If you recently lost your mother, you are undoubtedly trying to come to grips with your loss while simultaneously dealing with the practical ramifications of her death. If something about her Will does not sit right with you, you may be considering a Will contest. Before deciding to contest your mother’s Will, you should consult with an experienced Phoenix probate lawyer. In the meantime, however, the Phoenix probate attorneys at Morris Hall PLLC explain some factors you should consider if you are thinking about contesting your mother’s Will.
Do You Have Standing?
One of the first considerations when discussing a Will contest is whether you have “standing” to initiate the litigation. Standing is the legal term that essentially means you have the legal right to bring the action in question. In the case of a Will contest, only “interested” persons have standing. An “interested” person could be a legal heir of the estate, meaning someone who stands to inherit if there was no Will, a beneficiary under the current Will or under a previous Will, or in some cases even a creditor of the estate. It is not only individuals who can contest a Will. A charity or corporation, for example, might even have standing to bring a Will contest. Given that the decedent in this case is your mother, you would be a legal heir to her estate, meaning you do have standing to contest the Will.
When Can You Contest a Will?
Each state decides its own time frame within which a Will must be contested. The reason for this is that, at some point, the decedent’s estate assets must be transferred to the new owners without the threat of an ownership challenge hanging over their heads. In Arizona, you usually only have 30-90days after the Will has been accepted for probate; however, there are factors that could extend that timeframe.
Do You Have Legal Grounds on Which to Contest the Will?
You cannot allow your emotions to guide your decision to contest the Will, if for no other reason than because the law requires actual legal grounds. Specifically, the law requires a contestant to allege, and eventually prove, grounds on which the Will can be declared invalid. Being unhappy with the terms of the Will and/or with your inheritance are insufficient grounds on which to contest a Will. In New Hampshire, the following grounds may be used to contest a Will:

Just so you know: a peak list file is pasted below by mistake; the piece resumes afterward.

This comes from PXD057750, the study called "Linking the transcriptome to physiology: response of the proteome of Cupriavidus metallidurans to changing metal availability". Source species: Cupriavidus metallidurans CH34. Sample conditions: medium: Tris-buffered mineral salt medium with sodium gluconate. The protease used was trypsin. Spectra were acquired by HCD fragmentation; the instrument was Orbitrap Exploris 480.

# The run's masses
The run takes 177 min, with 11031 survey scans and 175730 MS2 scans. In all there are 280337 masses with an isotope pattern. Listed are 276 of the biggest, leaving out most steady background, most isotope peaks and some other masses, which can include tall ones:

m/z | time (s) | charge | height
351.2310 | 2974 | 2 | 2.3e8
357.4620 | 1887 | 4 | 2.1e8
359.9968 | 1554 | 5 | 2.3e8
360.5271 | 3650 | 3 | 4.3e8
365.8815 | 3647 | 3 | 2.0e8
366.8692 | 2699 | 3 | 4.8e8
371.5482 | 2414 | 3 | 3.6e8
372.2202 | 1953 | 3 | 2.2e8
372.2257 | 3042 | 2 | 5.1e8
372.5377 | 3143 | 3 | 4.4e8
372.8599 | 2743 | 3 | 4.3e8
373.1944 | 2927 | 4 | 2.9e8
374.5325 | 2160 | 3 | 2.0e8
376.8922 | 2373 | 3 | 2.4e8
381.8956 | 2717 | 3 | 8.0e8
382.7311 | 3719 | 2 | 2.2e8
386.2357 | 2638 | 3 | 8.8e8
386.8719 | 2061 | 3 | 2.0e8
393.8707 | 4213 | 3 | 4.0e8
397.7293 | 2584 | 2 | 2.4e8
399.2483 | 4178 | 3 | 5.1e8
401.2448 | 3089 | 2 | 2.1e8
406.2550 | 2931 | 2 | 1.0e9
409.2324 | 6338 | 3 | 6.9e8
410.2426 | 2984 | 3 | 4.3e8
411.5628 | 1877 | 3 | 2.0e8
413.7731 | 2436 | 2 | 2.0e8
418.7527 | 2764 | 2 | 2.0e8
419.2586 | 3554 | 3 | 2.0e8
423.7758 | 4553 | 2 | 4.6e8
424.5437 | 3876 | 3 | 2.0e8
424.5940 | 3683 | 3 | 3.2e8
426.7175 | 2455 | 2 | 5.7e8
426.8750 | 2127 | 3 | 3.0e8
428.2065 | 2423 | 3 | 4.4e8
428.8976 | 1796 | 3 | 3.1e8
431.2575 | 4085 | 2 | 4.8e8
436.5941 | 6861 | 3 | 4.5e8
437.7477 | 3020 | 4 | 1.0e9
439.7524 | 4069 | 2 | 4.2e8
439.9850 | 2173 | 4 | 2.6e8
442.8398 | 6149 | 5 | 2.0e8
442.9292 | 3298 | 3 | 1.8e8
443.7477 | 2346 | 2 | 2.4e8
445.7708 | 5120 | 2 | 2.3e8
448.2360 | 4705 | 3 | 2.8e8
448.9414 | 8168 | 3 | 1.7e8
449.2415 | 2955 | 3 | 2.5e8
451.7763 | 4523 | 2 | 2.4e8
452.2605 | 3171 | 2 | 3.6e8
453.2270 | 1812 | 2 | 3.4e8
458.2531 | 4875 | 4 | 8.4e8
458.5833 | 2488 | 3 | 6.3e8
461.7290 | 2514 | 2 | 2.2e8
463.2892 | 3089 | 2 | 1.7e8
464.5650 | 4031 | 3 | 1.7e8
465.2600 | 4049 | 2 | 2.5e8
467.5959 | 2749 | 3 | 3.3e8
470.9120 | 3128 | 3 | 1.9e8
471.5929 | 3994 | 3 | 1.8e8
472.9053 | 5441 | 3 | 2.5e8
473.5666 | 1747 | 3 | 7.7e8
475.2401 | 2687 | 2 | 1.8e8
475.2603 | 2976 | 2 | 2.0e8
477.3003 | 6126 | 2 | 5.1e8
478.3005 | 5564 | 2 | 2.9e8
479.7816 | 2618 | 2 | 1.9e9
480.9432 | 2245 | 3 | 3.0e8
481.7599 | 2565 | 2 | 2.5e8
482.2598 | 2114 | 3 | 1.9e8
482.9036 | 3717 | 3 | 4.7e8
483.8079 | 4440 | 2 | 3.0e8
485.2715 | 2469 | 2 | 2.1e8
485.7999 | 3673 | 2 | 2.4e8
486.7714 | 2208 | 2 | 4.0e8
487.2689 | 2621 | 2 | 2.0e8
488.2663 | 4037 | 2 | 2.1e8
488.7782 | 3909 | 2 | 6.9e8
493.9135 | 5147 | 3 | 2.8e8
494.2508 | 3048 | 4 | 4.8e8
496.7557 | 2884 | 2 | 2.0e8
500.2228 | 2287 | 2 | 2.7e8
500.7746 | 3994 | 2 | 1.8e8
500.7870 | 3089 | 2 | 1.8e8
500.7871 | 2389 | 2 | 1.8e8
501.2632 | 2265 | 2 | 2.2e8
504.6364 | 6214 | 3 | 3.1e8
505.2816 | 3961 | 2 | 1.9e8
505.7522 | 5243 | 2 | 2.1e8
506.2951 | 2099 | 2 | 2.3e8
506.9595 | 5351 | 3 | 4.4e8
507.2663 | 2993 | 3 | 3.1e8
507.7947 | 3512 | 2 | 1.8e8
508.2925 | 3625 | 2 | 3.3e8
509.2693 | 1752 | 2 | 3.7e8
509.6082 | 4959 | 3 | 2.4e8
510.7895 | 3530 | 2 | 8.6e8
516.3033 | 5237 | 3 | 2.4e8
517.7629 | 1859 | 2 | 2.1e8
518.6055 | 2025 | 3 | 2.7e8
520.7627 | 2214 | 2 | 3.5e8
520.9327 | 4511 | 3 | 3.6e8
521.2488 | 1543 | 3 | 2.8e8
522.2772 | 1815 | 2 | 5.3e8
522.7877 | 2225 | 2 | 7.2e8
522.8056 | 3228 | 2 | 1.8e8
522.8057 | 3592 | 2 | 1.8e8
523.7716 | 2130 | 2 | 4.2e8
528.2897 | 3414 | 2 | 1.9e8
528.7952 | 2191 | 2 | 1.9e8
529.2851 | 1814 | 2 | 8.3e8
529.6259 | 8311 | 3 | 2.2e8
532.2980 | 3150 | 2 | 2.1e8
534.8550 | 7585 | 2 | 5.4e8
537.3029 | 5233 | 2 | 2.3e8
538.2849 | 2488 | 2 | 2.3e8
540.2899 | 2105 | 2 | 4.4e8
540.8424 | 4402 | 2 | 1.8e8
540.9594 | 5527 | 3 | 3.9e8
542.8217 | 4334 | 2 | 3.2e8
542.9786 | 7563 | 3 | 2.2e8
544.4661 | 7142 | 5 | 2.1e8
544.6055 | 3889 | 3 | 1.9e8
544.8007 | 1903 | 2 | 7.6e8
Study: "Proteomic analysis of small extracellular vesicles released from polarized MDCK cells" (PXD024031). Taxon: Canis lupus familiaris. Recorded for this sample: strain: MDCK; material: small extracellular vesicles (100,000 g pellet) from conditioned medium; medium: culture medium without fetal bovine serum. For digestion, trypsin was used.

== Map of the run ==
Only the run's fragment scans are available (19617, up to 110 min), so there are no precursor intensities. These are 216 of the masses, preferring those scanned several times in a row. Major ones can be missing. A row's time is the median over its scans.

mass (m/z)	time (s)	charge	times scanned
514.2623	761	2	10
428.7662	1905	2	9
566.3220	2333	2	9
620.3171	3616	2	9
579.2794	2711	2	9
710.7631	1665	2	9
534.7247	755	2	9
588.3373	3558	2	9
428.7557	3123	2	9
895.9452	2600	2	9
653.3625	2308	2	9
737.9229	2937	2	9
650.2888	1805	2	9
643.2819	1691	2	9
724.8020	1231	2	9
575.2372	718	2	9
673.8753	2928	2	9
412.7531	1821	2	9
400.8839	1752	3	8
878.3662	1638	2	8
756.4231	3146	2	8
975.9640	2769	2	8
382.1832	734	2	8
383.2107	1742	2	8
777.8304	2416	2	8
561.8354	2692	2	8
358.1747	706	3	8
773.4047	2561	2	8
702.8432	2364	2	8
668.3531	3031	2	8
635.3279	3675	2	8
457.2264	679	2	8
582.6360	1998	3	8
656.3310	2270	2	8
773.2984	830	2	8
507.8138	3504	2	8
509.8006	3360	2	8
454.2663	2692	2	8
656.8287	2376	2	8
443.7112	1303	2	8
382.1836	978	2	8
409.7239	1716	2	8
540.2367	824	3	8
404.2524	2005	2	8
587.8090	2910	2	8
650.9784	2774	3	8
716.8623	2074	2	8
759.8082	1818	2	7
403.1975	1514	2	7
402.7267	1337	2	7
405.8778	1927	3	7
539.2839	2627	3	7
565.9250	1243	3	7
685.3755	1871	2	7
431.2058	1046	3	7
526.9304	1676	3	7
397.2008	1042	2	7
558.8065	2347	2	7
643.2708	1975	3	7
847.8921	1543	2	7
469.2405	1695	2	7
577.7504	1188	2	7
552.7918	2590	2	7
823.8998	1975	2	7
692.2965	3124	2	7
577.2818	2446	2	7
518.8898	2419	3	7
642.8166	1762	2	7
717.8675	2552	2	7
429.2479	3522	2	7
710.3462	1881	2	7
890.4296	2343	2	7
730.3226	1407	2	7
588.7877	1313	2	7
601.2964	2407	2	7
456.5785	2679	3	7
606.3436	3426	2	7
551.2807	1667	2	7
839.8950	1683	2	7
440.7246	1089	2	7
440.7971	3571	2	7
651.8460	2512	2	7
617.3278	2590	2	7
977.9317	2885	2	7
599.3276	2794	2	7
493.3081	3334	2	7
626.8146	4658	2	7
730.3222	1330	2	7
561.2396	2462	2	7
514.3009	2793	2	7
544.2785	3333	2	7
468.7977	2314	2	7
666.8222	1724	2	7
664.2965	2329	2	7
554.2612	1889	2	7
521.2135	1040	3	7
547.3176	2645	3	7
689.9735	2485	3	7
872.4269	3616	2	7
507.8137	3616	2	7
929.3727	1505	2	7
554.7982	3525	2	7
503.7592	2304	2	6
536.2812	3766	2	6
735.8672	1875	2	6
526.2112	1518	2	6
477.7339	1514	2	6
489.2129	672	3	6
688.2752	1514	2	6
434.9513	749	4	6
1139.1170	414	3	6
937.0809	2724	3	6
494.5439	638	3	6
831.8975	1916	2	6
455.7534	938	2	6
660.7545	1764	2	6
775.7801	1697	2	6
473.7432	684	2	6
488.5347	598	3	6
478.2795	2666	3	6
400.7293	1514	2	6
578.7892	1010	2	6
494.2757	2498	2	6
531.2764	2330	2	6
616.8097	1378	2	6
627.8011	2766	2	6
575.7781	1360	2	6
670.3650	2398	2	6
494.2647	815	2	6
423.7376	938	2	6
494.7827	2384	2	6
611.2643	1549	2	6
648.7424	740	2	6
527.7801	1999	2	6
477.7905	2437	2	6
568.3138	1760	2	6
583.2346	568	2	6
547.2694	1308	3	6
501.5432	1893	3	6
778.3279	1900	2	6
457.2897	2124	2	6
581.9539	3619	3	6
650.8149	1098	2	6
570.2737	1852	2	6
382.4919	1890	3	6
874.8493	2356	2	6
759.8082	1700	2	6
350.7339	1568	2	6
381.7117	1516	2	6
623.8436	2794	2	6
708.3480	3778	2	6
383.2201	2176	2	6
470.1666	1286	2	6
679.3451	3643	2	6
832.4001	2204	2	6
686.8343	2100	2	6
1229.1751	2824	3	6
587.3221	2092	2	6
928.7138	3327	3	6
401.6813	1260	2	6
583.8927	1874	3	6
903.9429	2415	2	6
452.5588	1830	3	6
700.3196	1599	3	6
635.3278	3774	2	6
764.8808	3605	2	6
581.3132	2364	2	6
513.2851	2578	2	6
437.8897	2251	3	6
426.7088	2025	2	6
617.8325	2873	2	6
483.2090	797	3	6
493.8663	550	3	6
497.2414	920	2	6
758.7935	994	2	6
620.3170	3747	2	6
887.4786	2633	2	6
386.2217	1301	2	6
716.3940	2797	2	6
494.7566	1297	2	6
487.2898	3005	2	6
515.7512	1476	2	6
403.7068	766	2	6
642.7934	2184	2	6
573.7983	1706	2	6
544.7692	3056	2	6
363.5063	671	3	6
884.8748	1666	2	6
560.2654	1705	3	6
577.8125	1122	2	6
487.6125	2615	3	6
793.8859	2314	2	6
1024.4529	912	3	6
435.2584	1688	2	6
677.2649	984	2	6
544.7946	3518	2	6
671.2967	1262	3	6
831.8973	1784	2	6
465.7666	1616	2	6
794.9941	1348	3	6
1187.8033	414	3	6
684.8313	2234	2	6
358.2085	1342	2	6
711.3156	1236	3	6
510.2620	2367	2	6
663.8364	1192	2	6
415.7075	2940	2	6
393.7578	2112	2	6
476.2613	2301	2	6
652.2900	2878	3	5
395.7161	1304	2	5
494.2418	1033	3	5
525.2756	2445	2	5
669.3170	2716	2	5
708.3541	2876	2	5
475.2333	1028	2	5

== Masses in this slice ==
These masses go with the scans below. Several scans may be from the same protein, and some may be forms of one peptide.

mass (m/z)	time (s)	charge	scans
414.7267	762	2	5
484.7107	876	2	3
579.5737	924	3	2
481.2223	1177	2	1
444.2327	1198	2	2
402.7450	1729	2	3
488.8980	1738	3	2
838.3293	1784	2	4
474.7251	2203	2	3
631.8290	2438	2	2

- Superseding Will. This refers to another Will that you believe was written after the one admitted to probate.
- Improperly witnessed. Most states, including Arizona, require a Will to be properly witnessed at the time it is executed.
- Lack of testamentary capacity. This refers to the Testator’s mental capacity to execute the Will at the time of execution.
- Undue influence. This occurs if someone took away the free will of the Testator and substituted another’s will for his.
- Fraud. Including the intentional concealment of a material fact as well as a false statement of a fact.
Is There a No Contest Clause?
Finally, you should consider the consequences of challenging the Will if the Will contains a “no contest” clause. A “no contest” clause is a provision in the Will that disinherits anyone who pursues a Will contest. For a no contest clause to be effective, the potential challenger must be gifted something in the Will so that he/she has something to lose. In this case, if there is a no contest clause it means that you will effectively forfeit any inheritance your mother did leave you if you choose to pursue a Will contest and your challenge is unsuccessful.
Contact Phoenix Probate Attorneys
For more information, please join us for an upcoming FREE seminar. If you have additional questions or concerns about contesting a Will, contact the experienced Phoenix probate attorneys at Morris Hall PLLC by calling 888-222-1328 to schedule your appointment today.